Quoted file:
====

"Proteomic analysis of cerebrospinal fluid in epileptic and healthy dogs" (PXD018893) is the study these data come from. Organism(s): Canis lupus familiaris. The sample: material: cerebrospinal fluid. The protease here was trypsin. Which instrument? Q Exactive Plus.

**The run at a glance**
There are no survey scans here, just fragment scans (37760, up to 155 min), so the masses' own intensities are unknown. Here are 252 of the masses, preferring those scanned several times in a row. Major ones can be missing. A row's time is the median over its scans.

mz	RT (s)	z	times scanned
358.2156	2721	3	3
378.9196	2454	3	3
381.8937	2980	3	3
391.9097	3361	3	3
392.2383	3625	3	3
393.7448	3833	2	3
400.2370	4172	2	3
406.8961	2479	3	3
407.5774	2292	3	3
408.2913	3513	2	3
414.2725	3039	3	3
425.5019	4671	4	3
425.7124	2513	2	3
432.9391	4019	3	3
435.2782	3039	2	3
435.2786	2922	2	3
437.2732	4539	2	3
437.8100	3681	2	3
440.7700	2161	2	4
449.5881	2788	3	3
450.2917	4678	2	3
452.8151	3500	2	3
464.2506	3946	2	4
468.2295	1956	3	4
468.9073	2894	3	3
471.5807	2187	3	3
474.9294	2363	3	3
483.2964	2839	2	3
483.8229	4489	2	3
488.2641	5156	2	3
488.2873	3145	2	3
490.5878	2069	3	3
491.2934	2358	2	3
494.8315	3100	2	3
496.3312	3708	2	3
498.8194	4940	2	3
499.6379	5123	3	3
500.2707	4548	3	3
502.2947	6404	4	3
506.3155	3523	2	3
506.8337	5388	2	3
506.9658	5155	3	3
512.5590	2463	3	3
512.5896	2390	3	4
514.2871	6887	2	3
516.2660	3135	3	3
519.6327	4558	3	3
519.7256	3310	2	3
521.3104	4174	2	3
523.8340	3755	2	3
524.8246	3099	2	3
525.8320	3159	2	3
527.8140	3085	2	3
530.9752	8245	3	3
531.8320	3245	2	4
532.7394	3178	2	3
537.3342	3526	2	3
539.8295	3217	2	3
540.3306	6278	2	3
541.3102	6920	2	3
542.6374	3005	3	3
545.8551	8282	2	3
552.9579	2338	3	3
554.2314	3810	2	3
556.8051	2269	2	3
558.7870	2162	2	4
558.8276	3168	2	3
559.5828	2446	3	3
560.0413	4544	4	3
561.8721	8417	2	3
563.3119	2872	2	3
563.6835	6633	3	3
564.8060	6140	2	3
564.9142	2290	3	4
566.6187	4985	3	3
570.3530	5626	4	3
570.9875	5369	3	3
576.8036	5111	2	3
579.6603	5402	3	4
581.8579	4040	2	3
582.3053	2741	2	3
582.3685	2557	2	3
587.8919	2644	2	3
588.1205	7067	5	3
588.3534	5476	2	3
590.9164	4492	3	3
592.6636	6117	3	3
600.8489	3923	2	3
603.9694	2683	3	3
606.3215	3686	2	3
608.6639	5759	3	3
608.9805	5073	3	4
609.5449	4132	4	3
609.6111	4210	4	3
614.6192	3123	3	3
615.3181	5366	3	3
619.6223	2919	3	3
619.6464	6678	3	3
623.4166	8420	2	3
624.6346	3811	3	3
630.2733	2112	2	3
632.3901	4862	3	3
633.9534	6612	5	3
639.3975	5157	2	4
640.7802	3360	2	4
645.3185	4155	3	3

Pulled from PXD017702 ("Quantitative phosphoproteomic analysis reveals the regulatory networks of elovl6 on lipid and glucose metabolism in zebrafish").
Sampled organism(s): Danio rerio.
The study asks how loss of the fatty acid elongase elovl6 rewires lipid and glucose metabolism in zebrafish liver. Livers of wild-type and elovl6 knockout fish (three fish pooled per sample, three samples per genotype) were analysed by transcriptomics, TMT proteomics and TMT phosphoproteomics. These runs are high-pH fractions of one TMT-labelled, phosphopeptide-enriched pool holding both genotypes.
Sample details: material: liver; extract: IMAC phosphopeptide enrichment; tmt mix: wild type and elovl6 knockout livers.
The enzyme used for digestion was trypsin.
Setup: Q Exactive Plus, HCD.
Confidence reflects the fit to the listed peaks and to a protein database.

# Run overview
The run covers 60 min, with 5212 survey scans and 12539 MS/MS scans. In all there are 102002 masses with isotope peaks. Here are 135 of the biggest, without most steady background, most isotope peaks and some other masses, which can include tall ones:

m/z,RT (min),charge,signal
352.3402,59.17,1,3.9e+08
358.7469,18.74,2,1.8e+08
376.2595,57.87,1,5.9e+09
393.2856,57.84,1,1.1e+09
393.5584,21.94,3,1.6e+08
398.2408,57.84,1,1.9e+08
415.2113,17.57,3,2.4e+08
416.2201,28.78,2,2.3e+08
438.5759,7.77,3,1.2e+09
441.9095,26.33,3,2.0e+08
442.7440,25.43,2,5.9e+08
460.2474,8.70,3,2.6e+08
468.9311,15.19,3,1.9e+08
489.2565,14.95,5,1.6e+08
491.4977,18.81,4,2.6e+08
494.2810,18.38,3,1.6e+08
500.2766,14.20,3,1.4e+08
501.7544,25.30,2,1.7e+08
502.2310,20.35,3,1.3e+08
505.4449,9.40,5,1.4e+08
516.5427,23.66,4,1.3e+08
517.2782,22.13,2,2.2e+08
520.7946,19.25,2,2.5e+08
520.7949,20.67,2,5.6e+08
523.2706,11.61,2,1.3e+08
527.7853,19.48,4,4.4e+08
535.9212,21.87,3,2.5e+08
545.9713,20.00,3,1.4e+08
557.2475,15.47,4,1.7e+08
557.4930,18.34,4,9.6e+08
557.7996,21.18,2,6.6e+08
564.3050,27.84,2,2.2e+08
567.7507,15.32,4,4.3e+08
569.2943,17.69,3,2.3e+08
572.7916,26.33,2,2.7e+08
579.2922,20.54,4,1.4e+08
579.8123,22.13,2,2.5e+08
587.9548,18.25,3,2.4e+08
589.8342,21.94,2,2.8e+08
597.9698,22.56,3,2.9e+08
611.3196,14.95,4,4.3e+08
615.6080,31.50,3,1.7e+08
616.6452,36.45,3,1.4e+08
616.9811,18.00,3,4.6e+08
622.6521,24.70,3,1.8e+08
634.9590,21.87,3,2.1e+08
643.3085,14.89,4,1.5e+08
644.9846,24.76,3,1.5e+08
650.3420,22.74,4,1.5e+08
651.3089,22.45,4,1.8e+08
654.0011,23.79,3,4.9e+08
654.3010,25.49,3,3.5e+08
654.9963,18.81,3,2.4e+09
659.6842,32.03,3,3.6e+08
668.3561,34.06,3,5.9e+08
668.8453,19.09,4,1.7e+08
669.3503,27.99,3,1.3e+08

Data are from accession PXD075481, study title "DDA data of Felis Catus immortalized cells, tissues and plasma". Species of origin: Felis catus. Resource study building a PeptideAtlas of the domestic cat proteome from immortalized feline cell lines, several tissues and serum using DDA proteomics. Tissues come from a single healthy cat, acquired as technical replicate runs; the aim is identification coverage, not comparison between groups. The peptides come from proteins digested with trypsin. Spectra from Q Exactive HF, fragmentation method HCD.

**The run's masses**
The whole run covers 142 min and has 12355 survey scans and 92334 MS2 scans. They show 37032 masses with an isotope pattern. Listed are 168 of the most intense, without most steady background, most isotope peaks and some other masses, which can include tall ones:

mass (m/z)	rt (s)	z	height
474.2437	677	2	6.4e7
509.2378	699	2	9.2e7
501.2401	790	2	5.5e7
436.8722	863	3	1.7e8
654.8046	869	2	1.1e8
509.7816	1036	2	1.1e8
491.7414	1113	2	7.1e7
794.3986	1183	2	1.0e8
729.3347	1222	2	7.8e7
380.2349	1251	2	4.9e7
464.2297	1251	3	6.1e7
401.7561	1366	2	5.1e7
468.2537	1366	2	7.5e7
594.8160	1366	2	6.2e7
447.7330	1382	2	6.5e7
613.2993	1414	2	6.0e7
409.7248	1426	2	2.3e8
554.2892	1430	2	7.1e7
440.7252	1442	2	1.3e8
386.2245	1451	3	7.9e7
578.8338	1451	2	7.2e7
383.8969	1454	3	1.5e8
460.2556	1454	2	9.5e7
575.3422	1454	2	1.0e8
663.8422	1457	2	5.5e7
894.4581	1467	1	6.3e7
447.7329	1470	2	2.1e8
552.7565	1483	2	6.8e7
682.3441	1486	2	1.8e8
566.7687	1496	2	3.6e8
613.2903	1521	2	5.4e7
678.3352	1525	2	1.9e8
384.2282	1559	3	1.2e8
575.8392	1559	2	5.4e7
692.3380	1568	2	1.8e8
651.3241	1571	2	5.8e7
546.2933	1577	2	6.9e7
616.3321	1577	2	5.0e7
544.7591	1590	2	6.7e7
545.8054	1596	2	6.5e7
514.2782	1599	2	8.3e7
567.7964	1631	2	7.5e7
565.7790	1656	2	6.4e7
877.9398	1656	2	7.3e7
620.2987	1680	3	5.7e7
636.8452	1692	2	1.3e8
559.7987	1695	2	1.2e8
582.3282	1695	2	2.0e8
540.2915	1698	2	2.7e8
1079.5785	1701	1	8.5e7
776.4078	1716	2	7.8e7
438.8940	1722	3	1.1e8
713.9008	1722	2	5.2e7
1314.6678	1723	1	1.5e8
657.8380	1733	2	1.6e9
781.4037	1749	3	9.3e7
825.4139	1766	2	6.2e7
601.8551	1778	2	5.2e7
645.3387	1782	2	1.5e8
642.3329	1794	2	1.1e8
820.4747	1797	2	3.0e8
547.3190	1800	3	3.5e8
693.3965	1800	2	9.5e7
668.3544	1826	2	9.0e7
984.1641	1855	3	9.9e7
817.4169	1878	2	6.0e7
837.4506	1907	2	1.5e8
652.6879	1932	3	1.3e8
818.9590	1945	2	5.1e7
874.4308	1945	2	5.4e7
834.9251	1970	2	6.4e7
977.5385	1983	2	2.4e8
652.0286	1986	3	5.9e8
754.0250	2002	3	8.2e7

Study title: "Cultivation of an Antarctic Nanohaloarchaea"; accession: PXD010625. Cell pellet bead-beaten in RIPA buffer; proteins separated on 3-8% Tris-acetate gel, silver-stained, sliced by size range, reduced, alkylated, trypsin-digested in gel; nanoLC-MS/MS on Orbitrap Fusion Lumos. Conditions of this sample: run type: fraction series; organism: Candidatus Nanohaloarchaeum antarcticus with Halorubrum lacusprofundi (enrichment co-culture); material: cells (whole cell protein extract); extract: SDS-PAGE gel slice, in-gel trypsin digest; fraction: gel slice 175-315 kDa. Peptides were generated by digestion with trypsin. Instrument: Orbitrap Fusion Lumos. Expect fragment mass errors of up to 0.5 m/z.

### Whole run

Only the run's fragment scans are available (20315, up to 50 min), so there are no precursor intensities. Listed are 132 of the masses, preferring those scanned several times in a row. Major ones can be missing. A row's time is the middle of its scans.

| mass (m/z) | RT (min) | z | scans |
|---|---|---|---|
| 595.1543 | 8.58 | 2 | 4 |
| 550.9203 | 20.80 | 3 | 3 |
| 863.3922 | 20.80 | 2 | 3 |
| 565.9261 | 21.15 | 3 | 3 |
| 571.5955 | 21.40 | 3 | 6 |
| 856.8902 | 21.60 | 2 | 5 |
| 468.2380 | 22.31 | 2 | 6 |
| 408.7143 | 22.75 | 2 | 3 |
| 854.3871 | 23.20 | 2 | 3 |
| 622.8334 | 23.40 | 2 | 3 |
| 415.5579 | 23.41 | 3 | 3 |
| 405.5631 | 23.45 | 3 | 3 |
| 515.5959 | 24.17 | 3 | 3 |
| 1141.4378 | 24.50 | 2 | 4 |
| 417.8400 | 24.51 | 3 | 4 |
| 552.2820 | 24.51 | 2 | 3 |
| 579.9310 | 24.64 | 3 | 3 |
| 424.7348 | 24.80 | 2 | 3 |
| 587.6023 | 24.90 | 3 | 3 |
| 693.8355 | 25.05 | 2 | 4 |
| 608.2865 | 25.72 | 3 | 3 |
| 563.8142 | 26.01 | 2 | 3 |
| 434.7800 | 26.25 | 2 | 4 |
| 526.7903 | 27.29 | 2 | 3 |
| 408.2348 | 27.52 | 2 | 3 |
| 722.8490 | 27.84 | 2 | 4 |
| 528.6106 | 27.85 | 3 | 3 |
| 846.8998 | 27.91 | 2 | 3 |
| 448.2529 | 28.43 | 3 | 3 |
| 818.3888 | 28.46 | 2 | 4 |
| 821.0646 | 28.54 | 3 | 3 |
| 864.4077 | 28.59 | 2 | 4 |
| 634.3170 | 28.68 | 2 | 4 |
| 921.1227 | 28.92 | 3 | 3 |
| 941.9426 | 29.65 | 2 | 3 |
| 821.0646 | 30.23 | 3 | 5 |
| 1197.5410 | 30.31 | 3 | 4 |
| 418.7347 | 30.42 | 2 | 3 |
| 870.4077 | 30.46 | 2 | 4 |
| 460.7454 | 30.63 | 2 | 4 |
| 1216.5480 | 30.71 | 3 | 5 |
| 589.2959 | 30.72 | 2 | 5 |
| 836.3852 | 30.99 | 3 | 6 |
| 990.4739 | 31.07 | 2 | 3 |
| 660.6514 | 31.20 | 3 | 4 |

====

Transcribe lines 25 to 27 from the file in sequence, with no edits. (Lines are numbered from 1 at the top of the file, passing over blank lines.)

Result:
450.2917	4678	2	3
452.8151	3500	2	3
464.2506	3946	2	4